Forty percent say that internet bookselling and globalization have changed the way they price their books.
Fifty-five percent of publishers say their English language rights revenue is rising, and seventy-five percent say their export sales are growing.
Obviously from these responses, many come from global companies, but they all come from UK headquarters and a UK perspective. Publishers seem, consciously or not, to be responding to the booksellers’ realities. They are not beating their heads against the wall to increase the paltry 15 percent of booksellers who even claim they worry about doing rights research that could cost them a sale. They are responding to the same marketplace conditions the booksellers are experiencing, rationalizing pricing and publishing policies to reflect a globalizing world.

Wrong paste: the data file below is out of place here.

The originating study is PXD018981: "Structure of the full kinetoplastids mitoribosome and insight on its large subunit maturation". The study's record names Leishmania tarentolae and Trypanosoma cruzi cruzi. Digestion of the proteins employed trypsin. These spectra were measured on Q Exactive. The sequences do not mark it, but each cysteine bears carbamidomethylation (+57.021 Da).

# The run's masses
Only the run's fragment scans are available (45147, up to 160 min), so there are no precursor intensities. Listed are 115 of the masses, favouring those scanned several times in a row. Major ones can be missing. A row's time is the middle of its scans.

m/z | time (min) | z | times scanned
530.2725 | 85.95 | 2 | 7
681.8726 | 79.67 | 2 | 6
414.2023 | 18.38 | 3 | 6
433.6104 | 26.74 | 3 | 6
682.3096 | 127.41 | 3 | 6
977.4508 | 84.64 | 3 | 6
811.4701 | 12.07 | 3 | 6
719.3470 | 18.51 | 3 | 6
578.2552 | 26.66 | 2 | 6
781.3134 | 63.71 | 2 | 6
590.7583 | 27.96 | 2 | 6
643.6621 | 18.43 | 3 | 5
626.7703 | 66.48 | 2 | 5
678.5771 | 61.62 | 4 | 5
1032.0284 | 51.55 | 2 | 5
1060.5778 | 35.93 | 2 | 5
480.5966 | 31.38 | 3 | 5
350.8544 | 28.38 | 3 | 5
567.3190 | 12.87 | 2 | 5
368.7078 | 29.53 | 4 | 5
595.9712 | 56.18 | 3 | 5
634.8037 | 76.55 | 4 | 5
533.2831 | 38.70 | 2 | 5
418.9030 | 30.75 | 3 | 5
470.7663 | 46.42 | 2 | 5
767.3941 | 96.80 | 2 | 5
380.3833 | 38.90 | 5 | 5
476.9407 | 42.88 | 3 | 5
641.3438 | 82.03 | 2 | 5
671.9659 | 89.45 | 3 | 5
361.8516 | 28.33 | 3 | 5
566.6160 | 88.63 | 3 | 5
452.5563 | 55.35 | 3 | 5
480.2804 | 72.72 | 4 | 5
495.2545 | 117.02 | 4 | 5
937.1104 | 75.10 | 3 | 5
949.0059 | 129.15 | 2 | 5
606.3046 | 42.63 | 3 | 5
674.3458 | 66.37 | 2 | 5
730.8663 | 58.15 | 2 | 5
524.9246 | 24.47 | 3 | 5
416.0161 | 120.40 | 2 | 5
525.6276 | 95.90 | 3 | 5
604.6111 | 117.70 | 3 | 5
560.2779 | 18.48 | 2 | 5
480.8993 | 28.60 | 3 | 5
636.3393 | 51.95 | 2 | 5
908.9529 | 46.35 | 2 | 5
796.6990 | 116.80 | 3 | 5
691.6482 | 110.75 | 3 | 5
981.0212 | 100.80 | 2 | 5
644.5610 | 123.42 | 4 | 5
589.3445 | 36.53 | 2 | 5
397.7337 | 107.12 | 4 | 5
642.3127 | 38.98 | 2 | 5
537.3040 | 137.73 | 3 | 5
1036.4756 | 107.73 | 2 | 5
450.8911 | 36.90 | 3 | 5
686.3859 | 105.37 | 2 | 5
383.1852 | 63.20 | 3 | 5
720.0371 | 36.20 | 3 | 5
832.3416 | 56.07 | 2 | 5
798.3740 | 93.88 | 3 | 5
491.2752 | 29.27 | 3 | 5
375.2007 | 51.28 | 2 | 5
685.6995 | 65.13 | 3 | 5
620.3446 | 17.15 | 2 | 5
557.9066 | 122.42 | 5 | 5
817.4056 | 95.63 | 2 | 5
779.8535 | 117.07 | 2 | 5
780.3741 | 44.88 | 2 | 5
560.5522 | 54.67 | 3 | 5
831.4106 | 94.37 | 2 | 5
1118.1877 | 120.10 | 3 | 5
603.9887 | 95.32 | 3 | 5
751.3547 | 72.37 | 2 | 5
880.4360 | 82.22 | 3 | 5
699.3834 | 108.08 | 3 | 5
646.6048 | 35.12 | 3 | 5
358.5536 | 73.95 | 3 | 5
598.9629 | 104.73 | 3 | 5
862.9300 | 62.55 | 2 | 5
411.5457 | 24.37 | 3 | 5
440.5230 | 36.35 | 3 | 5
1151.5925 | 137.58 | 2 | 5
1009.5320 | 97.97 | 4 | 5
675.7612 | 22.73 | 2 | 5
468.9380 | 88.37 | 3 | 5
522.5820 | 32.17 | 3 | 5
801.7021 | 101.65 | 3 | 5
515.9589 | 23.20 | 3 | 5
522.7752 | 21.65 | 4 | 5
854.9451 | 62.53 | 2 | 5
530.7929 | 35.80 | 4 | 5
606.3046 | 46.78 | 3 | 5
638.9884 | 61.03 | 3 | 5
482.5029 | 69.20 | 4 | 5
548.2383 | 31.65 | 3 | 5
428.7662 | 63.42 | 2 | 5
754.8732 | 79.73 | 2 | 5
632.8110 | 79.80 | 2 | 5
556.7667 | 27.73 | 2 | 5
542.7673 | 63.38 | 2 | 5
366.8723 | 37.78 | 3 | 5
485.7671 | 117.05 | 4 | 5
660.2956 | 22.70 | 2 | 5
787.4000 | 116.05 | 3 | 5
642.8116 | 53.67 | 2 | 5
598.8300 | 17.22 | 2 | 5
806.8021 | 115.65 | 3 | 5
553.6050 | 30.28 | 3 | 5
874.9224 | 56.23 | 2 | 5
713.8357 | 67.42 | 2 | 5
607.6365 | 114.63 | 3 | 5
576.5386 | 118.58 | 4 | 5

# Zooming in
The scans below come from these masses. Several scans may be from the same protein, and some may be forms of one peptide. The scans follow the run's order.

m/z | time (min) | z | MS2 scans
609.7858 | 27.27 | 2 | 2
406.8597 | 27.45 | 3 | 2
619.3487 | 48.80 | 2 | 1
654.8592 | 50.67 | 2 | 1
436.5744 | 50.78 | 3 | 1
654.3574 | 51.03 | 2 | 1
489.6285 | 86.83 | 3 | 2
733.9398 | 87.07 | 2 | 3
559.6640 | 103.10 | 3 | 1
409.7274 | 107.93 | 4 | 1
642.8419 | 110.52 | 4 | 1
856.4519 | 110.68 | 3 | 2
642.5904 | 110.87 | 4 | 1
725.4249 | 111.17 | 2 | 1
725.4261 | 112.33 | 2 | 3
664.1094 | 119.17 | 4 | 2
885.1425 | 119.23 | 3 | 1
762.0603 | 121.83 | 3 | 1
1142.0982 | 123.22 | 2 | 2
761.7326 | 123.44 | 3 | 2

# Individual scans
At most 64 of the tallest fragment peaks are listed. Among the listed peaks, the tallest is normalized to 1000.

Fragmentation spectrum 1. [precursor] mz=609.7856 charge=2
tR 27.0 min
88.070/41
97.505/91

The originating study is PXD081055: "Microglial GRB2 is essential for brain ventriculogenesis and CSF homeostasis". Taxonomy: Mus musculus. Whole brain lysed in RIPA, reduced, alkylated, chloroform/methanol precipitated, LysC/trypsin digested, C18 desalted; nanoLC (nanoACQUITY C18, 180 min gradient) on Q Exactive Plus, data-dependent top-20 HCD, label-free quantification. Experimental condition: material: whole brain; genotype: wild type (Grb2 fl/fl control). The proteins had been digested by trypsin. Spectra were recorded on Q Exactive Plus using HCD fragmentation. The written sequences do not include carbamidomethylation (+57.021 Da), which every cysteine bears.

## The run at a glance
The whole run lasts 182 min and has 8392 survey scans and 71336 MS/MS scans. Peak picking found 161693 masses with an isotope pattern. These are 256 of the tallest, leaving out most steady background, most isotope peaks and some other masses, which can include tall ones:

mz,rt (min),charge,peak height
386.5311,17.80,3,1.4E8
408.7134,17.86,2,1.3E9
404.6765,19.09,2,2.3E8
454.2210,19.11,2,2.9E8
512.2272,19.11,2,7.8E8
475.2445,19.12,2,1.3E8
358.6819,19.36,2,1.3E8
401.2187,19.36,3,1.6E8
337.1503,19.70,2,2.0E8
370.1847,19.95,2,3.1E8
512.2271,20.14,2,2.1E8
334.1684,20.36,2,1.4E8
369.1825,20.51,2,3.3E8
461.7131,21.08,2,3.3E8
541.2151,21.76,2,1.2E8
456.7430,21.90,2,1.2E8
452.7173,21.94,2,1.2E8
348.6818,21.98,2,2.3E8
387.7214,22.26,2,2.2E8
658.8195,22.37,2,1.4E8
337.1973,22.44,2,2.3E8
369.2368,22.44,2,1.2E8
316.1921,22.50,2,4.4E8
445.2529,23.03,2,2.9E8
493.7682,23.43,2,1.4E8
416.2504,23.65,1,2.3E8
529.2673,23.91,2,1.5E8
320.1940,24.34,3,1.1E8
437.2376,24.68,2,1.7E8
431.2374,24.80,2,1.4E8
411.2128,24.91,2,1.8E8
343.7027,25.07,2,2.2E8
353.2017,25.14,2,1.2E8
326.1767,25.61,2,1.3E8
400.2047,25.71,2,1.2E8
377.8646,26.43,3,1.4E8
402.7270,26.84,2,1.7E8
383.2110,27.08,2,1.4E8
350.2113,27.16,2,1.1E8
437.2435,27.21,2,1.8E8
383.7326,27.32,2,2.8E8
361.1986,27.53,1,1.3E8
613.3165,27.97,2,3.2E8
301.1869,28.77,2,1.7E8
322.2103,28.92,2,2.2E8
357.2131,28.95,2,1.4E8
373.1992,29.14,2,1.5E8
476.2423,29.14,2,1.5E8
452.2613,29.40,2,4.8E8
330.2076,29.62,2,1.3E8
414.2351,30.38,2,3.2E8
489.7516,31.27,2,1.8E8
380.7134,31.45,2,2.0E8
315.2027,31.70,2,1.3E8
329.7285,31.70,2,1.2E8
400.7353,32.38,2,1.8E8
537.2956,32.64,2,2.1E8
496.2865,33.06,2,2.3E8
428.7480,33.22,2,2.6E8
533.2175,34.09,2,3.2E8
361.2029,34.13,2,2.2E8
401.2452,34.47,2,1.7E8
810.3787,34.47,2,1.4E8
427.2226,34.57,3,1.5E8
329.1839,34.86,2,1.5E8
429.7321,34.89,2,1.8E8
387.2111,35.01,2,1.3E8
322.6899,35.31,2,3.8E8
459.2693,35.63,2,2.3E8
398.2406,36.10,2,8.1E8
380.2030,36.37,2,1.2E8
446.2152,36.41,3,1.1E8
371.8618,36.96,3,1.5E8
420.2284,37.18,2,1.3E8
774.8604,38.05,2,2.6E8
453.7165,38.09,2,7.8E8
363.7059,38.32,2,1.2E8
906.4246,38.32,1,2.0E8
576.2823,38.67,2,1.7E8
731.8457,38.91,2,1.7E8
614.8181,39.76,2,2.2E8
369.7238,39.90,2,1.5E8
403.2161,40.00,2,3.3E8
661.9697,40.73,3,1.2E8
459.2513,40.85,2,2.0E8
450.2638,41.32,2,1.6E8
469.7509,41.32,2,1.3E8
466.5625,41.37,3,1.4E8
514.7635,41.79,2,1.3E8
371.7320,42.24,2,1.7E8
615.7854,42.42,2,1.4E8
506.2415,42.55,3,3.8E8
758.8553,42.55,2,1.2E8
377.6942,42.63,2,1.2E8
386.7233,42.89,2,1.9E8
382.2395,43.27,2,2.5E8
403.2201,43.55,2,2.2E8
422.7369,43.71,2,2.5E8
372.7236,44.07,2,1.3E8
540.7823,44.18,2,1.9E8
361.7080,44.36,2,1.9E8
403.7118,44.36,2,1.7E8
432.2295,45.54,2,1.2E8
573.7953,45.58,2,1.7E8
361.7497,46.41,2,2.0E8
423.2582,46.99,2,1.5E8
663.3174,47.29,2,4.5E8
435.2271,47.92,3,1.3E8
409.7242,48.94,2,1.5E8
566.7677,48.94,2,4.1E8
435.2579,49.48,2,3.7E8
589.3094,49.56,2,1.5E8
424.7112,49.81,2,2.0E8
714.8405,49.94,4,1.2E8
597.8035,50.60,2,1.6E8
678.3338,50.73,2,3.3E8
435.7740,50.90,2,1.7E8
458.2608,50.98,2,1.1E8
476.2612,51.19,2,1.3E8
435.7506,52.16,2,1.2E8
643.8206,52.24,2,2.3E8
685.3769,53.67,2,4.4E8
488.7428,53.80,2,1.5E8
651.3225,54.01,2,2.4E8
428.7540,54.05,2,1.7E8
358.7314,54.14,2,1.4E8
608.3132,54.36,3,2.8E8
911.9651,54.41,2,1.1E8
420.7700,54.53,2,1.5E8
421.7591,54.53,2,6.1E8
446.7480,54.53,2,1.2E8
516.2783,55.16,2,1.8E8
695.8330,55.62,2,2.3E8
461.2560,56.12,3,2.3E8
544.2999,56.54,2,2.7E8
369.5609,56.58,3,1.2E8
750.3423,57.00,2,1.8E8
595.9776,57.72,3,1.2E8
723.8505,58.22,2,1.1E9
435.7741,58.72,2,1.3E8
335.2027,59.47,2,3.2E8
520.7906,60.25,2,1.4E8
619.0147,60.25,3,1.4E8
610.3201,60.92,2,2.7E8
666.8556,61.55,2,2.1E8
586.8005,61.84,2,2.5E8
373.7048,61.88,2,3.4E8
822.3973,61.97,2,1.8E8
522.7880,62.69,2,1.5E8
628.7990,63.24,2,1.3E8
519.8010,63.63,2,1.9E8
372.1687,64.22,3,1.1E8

And they also seem to be saying, overwhelmingly, that the markets offshore are growing. We didn’t ask the question, but if we did, I’d bet we find that means one thing: Europe.
There are great inherent strengths to British publishing. The home market it serves and can reach the best is clearly the second-largest in the world. Britain has a natural opportunity to be dominant in Europe, perhaps the fastest-growing English-language market. And British publishers are more experienced and comfortable with co-edition publishing than their American counterparts, so the books that benefit from that kind of publishing, which, as it happens, will be the last part of the market affected by hand-helds or print-one models, constitute another market niche of natural advantage.
Building on these strengths and developing the capability to publish global-interest books themselves in the US market, is the path to a new prosperity for British publishing. Bemoaning the changes that must come and squandering industry resources and efforts to preserve old ways whose time has past is a waste of resources and energy that will, in the long run, not pay off for British publishers, booksellers, or authors.